Ari Wald: Here is What Will Trigger the Pullback
- Joshua M Brown
- February 15th, 2013
In a note from the middle of this week, Ari made an extremely important point about how rallies like this one usually end. It’s a combination of the seasonal cycle along with the waning of the positive feedback loop once supply catches up with demand. He gives us the signs to watch for as well. Even more impressive is that he got this out the morning after having beers with me and the crew Tuesday night
Enjoy and learn! – JB
One factor we contribute to the S&P 500’s 13% rally from its November low is a positive feedback loop. Specifically, the initial price surge off of the mid-November low, catalyzed by a belief that a year-end budget agreement would occur, turned a mixed sentiment setting increasingly optimistic and roused additional gains as new longs entered the market. These additional gains subsequently incited more optimism and yet another round of new longs; repeat process.
This loop establishes a basis for why momentum exists and why trends form. The assumption is that the loop will continue until bullish positioning is stretched and sentiment is consequently at an extreme. When fewer longs are left to propel stocks higher, the market’s rate of ascent subsequently declines and price will generally level off. Then as supply and demand come into balance, a small disturbance can be intensified by a negative feedback loop and initiate this circuit in the opposite direction. The tendency for these sentiment shifts to be gradual rather than abrupt is why complex formations (double bottoms, head-and-shoulders, etc.) are more common than “V” reversals, but they can unwind quickly if market liquidity is scarce.
Timing this exercise is a formidable task and was likely a motivation for the popular quote attributed to John Maynard Keynes that “the market can remain irrational longer than you can remain solvent.” Nonetheless, an ability to detect sentiment extremes in an unbiased manner remains useful when managing risk. Extreme sentiment readings tend to be the first warning of a potential top, and the evidence becomes compelling when confirmed with deterioration in trend, distributive volume, selective breadth, diverging momentum, or weak seasonals. This belief anchors our 3-6 month Neutral outlook on the S&P 500; extreme sentiment is an early warning, but tactical indicators remain supportive on balance.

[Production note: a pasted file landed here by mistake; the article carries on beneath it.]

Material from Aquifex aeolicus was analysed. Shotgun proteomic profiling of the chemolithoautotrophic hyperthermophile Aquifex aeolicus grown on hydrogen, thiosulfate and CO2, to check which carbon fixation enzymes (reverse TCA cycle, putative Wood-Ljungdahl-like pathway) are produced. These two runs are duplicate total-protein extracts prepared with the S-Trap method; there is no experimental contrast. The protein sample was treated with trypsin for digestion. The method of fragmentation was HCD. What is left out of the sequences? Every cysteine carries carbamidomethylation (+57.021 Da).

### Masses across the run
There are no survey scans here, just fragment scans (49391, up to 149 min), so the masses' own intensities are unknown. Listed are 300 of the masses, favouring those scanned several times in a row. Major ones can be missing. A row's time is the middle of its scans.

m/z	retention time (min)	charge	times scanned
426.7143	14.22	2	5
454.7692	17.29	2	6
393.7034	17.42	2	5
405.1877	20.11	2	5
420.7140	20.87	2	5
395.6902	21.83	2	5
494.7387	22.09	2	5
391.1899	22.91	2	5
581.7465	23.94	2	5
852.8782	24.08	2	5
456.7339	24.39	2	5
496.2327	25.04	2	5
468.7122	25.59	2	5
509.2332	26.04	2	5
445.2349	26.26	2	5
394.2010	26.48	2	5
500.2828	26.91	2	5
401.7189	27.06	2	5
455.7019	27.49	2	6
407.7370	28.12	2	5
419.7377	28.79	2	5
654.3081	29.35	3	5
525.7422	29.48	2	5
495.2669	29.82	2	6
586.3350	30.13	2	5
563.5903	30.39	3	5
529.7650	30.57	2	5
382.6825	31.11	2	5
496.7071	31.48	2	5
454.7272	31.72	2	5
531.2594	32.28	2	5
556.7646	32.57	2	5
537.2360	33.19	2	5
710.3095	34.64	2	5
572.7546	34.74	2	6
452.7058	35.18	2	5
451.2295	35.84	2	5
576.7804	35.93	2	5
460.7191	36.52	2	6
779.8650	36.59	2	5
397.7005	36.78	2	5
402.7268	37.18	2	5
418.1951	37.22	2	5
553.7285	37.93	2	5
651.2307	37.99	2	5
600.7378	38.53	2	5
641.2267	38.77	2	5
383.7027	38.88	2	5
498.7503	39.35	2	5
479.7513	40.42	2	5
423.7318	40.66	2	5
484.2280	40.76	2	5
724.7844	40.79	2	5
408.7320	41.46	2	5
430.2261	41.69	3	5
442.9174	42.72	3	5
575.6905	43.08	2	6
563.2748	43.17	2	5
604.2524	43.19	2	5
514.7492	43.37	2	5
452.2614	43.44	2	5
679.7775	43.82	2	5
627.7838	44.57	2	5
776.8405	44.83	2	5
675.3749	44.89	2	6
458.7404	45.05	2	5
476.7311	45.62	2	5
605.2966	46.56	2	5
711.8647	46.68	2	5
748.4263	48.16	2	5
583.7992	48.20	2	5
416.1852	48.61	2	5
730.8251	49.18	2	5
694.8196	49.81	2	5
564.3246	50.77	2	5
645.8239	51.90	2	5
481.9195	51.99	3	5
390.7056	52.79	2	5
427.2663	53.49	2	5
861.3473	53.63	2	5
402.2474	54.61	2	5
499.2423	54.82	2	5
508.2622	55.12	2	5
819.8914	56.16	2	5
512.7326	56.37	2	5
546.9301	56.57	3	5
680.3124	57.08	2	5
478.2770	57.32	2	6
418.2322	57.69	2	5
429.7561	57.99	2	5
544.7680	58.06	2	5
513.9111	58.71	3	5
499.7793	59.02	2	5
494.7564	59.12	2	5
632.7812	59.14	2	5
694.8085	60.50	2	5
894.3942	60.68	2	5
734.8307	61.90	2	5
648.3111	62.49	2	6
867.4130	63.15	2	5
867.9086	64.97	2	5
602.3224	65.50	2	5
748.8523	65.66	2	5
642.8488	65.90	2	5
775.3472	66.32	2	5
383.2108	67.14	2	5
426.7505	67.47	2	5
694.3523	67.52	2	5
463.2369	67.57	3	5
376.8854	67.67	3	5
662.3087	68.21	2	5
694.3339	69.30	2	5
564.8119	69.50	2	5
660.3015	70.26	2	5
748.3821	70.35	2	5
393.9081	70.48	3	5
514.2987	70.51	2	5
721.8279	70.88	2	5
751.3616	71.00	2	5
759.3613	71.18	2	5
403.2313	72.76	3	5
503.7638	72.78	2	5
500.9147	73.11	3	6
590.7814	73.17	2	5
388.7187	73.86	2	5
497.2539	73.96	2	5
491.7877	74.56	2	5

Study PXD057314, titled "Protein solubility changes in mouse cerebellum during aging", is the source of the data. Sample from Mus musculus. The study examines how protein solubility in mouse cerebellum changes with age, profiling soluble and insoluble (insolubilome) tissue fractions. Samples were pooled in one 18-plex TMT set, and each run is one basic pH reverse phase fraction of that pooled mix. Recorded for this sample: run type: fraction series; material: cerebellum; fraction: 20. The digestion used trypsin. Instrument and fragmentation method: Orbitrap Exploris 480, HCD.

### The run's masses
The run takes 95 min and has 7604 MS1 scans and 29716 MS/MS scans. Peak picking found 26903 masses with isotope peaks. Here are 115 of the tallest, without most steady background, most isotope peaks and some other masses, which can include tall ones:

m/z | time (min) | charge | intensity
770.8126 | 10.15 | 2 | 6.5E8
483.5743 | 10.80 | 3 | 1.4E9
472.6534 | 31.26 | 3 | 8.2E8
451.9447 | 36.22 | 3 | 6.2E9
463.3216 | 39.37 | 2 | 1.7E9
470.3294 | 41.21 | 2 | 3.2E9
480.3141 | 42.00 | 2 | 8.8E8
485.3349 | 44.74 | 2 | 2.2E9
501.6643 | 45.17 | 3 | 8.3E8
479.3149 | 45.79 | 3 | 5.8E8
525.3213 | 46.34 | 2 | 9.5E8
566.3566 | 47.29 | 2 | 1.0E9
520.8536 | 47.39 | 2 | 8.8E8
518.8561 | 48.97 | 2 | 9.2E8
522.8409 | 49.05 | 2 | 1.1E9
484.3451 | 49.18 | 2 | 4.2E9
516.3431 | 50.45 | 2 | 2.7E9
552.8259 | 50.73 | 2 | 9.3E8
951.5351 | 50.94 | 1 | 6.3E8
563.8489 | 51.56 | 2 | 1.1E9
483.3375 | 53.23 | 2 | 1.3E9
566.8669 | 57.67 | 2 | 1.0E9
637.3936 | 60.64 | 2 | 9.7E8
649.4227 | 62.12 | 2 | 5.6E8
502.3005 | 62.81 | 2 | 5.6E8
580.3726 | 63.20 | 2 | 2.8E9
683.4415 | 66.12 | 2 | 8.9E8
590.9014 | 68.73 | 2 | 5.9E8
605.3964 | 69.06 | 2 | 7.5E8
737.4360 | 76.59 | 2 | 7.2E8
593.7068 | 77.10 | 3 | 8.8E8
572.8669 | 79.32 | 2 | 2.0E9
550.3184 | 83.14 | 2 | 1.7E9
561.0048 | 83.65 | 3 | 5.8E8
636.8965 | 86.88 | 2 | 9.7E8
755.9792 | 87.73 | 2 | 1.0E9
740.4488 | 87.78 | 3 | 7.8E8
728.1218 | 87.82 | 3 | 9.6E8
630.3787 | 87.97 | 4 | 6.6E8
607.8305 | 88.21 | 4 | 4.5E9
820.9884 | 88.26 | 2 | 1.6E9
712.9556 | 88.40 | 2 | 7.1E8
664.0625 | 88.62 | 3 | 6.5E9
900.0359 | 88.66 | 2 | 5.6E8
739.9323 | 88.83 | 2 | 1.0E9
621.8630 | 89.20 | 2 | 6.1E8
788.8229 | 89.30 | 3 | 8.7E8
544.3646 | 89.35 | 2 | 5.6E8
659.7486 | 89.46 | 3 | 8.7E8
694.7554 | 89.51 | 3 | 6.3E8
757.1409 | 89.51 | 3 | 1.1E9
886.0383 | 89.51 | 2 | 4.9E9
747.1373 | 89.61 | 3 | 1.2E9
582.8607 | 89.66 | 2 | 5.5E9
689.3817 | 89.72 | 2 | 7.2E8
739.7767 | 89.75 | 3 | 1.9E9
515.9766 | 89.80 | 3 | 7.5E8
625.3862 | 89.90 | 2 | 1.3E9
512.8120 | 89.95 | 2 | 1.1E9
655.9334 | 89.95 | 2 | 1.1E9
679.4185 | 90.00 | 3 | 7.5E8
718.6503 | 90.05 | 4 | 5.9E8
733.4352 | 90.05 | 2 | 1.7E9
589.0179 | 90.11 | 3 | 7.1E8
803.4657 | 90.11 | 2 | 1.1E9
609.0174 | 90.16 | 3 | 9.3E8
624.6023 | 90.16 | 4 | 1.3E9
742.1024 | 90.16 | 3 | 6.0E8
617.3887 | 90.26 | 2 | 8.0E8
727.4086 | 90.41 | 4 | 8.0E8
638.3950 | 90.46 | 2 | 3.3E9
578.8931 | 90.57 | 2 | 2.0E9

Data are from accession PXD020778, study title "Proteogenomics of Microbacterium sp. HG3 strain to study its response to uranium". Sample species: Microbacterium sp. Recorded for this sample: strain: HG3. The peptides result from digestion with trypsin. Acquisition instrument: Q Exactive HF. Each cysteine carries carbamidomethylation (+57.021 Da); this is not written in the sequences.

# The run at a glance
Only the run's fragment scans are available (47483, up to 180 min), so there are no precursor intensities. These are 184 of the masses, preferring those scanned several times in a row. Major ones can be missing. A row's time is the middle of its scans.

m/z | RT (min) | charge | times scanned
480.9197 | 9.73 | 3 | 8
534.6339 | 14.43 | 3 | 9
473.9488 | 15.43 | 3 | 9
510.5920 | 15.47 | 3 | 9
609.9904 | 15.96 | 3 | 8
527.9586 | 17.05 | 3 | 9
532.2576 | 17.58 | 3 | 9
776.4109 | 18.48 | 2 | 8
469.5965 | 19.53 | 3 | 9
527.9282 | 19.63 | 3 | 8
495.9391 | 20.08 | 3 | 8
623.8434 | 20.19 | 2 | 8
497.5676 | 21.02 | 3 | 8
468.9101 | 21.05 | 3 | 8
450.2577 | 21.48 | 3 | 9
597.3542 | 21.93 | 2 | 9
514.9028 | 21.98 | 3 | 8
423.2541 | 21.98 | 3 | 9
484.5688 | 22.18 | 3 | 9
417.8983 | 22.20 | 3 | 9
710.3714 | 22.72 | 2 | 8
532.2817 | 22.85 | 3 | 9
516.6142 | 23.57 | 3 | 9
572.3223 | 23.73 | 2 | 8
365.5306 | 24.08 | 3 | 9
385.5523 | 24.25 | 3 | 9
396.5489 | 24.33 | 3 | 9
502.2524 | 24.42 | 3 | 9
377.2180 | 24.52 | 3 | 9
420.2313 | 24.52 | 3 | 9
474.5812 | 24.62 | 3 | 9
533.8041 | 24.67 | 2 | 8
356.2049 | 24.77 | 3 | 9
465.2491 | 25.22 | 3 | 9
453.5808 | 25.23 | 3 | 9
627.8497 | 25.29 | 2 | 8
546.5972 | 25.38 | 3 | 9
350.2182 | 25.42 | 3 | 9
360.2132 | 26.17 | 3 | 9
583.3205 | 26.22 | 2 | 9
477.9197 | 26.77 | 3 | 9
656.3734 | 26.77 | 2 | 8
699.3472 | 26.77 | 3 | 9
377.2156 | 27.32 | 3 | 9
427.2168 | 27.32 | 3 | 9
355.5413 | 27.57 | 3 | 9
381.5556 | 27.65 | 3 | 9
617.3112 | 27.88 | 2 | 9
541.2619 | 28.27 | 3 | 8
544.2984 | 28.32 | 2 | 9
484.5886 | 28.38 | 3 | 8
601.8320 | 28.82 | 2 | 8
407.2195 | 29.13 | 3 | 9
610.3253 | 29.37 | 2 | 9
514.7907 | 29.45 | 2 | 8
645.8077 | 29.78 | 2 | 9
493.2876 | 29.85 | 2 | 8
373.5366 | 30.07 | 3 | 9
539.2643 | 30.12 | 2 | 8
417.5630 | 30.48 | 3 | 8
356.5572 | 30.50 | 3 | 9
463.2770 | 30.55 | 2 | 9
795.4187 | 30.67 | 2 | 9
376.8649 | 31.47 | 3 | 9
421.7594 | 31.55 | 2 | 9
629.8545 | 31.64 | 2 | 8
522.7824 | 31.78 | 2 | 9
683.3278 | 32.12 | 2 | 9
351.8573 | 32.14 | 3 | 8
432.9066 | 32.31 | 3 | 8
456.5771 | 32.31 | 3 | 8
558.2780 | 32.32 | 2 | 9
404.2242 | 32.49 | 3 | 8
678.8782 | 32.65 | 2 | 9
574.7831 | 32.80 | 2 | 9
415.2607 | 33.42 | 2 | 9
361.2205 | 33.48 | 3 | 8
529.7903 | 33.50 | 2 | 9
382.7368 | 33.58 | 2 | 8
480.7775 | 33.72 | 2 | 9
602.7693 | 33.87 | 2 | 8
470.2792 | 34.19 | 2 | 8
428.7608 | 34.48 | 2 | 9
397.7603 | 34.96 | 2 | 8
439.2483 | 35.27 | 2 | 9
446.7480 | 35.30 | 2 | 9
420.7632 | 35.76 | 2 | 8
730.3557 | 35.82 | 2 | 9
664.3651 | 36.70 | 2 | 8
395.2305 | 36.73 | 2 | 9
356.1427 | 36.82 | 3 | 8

The index’s seasonal trend from recent years is providing a roadmap as well. In particular, it is noteworthy that our % Bullish Composite has swung to an optimistic extreme above 80% as it did in the first quarters of 2011 and 2012. In the prior instances, sentiment peaked ahead of price action and lingered while divergences were formed into the seasonally weak Q2 period (pages 4 & 5). The S&P 500 ultimately corrected peak-to-trough by 21% and 11% in 2011 and 2012, respectively. The maturing age of the index’s long-term cycle makes this seasonal scenario probable yet again.
As a reminder, our % Bullish Composite is a normalized gauge of four surveys; Investors Intelligence, Consensus Inc., Market Vane, and American Association of Individual Investors (AAII). Since the start of our data in 1987, the S&P 500 has averaged a 1% gain over the next 26 weeks when the composite is above 80%, 4% when bullish readings are between 20% and 80%, and 8% when the composite is below 20% (page 6). The current 86% bullish reading is the chief reason why we believe that the best rally gains have been achieved.
In terms of S&P 500 levels we continue to view the index’s rising trend channel as resistance (directly overhead at 1520) and 1475 as support (page 7). On-Balance Volume for the index hasn’t confirmed recent price highs indicating early evidence of light volume strength. However, we would not become too concerned until a divergence develops measuring weeks to months, rather than days.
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The Reformed Broker is a blog about financial markets and the economy. Joshua Brown is a New York City-based investment advisor for high net worth individuals, charitable foundations, retirement plans and corporations... More.